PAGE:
Truth be told, testing for prostate cancer is not the most exact of sciences. There is, in fact, an uncomfortably high number of missed cancers or false positives.
Now German researchers have undertaken to identify new biomarkers for prostate cancer, ones that can offer greater specificity when testing. They may have what they were looking for in urine.
Even more interesting is the fact that the biomarkers may have been hiding in plain sight. RNA serves as part of the bio-system that regulates the production of proteins. The great majority of RNA, however, is what scientists call “non-coding RNA” and was believed (up to only very recently) to have no real useful function.
But the researchers dug a little deeper into the RNA of 64 prostate biopsy samples and discovered a significant difference between tumor and control samples. They discovered more than 2000 genes that showed a significant difference between tumor and control samples.
The biomarkers were also found in the urine samples provided by the test subjects. The scientists are now working on developing a highly specific and sensitive urine-based test for the early diagnosis of prostate cancer.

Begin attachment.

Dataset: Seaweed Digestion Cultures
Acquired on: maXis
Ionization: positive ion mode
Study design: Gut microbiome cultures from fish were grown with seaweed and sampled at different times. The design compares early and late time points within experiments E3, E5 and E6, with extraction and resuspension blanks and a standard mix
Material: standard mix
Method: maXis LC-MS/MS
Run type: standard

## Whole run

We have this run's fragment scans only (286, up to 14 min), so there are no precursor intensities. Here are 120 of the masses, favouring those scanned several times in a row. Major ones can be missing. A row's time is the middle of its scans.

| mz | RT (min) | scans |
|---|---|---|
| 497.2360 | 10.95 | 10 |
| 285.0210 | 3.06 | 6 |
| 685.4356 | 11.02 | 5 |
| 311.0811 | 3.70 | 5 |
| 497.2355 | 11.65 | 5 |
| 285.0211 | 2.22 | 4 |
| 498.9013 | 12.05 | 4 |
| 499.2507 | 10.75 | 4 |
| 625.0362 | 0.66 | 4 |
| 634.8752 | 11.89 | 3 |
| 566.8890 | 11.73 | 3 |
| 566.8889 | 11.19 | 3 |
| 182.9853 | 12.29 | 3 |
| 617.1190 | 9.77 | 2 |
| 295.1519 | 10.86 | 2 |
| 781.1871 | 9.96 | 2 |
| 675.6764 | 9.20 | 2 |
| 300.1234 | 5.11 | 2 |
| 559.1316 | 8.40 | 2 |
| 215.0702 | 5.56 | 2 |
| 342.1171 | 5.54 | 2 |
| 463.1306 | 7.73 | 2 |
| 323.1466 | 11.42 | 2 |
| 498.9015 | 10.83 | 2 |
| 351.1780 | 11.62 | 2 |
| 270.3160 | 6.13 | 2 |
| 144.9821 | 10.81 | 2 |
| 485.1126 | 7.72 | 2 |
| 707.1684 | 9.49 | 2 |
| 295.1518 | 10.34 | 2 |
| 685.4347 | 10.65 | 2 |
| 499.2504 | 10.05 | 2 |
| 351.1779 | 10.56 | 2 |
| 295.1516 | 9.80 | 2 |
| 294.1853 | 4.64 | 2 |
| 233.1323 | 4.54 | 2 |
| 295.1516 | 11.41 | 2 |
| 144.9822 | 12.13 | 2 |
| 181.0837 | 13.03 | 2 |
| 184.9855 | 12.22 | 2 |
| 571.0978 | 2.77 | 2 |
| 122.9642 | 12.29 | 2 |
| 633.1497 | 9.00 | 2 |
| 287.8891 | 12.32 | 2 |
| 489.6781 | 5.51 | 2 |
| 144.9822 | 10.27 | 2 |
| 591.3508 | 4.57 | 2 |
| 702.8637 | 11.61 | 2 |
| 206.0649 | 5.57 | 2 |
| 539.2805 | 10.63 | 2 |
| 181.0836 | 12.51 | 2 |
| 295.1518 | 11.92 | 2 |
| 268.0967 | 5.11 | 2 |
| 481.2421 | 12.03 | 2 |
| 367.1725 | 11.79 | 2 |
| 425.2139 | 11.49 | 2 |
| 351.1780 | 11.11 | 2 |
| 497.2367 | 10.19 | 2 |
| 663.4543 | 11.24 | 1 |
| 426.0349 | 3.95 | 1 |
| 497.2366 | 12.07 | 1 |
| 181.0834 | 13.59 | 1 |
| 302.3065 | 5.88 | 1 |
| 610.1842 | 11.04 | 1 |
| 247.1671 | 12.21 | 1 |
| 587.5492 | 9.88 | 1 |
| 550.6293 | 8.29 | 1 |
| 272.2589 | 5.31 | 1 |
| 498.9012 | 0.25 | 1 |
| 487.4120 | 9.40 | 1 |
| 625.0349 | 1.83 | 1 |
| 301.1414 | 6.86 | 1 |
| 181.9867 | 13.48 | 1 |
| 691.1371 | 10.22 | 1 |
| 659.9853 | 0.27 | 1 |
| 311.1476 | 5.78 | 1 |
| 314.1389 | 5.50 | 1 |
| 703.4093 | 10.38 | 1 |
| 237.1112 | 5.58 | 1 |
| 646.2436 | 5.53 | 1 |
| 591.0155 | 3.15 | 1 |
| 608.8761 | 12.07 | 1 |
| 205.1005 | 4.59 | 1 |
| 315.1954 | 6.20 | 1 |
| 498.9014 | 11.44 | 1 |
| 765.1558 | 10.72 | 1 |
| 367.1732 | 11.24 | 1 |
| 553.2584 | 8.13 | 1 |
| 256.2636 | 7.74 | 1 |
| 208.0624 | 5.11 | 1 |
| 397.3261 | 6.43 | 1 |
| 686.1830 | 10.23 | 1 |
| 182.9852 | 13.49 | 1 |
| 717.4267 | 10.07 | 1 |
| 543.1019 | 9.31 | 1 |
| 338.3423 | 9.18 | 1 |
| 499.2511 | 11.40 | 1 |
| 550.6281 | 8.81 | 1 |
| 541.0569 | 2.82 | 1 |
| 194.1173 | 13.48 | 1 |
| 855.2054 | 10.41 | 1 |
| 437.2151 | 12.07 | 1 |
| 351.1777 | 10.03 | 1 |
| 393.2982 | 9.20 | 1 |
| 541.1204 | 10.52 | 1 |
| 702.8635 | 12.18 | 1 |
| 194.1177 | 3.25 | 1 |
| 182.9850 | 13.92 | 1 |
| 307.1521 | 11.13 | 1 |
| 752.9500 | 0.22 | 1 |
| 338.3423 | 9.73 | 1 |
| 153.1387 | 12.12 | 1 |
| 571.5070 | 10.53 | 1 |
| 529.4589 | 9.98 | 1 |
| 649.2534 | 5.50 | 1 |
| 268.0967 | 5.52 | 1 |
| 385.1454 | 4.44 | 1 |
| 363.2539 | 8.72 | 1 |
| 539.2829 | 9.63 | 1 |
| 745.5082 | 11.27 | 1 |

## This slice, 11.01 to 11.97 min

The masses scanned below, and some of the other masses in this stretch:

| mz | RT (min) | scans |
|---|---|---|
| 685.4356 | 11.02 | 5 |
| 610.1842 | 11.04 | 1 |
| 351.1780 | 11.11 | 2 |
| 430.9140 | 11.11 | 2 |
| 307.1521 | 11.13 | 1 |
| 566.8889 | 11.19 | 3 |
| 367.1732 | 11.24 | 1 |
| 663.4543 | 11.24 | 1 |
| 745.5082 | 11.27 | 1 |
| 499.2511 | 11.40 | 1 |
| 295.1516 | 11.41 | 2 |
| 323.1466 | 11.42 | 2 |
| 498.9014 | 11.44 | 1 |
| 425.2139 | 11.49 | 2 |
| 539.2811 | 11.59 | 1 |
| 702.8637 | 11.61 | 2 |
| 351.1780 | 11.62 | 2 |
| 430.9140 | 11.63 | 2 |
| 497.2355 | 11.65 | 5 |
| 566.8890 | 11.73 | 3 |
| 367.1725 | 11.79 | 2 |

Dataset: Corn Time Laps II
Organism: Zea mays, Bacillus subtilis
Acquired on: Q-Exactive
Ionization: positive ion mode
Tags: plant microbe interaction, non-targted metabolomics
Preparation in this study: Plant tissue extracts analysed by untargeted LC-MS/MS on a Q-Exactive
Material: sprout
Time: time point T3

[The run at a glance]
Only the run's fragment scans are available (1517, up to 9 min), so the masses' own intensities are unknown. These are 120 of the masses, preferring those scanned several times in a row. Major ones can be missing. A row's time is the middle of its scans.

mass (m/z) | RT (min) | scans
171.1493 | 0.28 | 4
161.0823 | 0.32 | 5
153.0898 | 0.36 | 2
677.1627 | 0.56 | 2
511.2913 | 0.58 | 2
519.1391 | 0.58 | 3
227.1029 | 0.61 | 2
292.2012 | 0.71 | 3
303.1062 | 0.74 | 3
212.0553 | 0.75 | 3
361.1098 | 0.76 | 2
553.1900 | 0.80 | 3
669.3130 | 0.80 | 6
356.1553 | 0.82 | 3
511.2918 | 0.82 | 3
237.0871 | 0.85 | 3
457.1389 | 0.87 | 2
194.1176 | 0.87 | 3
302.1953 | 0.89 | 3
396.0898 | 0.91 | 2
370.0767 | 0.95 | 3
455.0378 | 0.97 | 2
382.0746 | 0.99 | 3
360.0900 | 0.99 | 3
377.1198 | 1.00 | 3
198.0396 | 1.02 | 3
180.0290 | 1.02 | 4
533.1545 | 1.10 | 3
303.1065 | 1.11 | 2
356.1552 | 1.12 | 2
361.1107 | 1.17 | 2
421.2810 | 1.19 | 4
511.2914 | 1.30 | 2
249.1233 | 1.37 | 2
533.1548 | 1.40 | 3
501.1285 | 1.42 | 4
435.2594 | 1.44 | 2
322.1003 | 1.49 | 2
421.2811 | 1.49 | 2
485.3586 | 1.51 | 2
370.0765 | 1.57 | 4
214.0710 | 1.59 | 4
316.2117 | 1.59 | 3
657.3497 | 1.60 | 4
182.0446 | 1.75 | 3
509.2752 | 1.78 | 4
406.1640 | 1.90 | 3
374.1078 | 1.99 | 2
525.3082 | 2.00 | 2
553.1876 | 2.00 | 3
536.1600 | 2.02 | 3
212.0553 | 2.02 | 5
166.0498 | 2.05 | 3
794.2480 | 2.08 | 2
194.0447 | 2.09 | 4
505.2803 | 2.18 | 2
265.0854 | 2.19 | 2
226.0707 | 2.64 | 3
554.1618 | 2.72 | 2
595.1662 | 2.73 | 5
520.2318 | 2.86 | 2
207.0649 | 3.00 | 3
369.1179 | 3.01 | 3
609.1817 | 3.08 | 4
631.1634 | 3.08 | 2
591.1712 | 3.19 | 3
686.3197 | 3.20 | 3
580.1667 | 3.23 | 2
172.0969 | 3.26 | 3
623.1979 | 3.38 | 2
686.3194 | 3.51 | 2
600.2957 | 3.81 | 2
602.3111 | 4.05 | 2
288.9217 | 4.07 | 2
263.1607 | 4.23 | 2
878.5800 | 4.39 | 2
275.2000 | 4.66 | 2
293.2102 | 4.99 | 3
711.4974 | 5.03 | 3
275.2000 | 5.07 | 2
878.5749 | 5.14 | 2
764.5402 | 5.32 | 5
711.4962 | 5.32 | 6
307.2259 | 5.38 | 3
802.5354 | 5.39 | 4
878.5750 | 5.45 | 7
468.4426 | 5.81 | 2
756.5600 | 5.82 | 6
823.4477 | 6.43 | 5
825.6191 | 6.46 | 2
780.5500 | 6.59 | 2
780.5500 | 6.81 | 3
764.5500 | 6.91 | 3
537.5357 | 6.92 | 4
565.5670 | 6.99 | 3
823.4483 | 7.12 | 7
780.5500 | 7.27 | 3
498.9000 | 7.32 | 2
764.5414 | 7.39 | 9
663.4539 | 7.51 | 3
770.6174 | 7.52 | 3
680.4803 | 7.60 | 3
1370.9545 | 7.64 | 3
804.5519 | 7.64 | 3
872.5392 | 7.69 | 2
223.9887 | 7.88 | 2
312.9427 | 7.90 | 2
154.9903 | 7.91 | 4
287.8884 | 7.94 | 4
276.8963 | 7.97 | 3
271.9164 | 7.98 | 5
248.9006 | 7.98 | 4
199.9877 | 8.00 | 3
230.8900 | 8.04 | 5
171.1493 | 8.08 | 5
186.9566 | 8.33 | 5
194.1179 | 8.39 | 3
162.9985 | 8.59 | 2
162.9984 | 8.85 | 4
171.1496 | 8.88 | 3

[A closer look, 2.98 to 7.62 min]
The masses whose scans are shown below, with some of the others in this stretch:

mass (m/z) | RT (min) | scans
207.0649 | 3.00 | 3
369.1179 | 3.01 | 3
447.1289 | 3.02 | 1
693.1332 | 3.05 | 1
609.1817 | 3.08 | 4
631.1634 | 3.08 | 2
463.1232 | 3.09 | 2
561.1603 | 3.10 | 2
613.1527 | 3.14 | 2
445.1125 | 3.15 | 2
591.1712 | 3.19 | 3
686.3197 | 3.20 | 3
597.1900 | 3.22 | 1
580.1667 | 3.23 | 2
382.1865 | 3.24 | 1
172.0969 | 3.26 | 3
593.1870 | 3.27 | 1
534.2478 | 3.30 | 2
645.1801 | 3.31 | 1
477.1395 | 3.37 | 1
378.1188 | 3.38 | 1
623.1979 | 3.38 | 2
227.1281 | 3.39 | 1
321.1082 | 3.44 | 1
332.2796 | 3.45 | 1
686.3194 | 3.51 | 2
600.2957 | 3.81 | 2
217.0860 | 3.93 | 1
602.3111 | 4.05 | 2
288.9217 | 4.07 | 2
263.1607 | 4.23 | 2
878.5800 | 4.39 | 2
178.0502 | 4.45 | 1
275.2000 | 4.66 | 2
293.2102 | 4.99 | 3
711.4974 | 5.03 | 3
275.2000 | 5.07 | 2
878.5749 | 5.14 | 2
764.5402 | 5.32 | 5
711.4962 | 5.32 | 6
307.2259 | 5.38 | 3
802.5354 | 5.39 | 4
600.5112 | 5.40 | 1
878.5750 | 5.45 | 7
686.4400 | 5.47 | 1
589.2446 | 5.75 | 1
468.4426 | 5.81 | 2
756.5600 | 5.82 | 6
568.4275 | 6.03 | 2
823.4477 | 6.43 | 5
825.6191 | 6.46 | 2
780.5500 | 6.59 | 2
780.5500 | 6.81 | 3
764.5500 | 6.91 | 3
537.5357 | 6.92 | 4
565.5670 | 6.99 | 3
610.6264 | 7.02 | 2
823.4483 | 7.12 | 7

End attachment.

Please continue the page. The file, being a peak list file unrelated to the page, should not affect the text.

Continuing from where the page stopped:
What's more, one of the non-coding RNAs also showed real promise in halting cancer cell growth. The researchers note, however, that it is too early to know if this will translate into a clinically-useful target.
Professor Manfred Wirth, of the University of Dresden, and author of the study noted:
"This is early work, but it is already showing results. This is a new approach to developing diagnostic tests, and comes from applying real basic science to a practical clinical problem. Given that our initial results show a high specificity for prostate cancer in urine tests, the prospects are good that we will be able to translate this into a better test for prostate cancer. We have several good candidate biomarkers, however we are aiming to design a test which utilizes a combination of biomarkers. This will give significantly better specificity than existing tests. Our work on RNAs is allowing us to design a completely new kind of prostate cancer test."
The research was presented at the European Association of Urology Congress in Munich.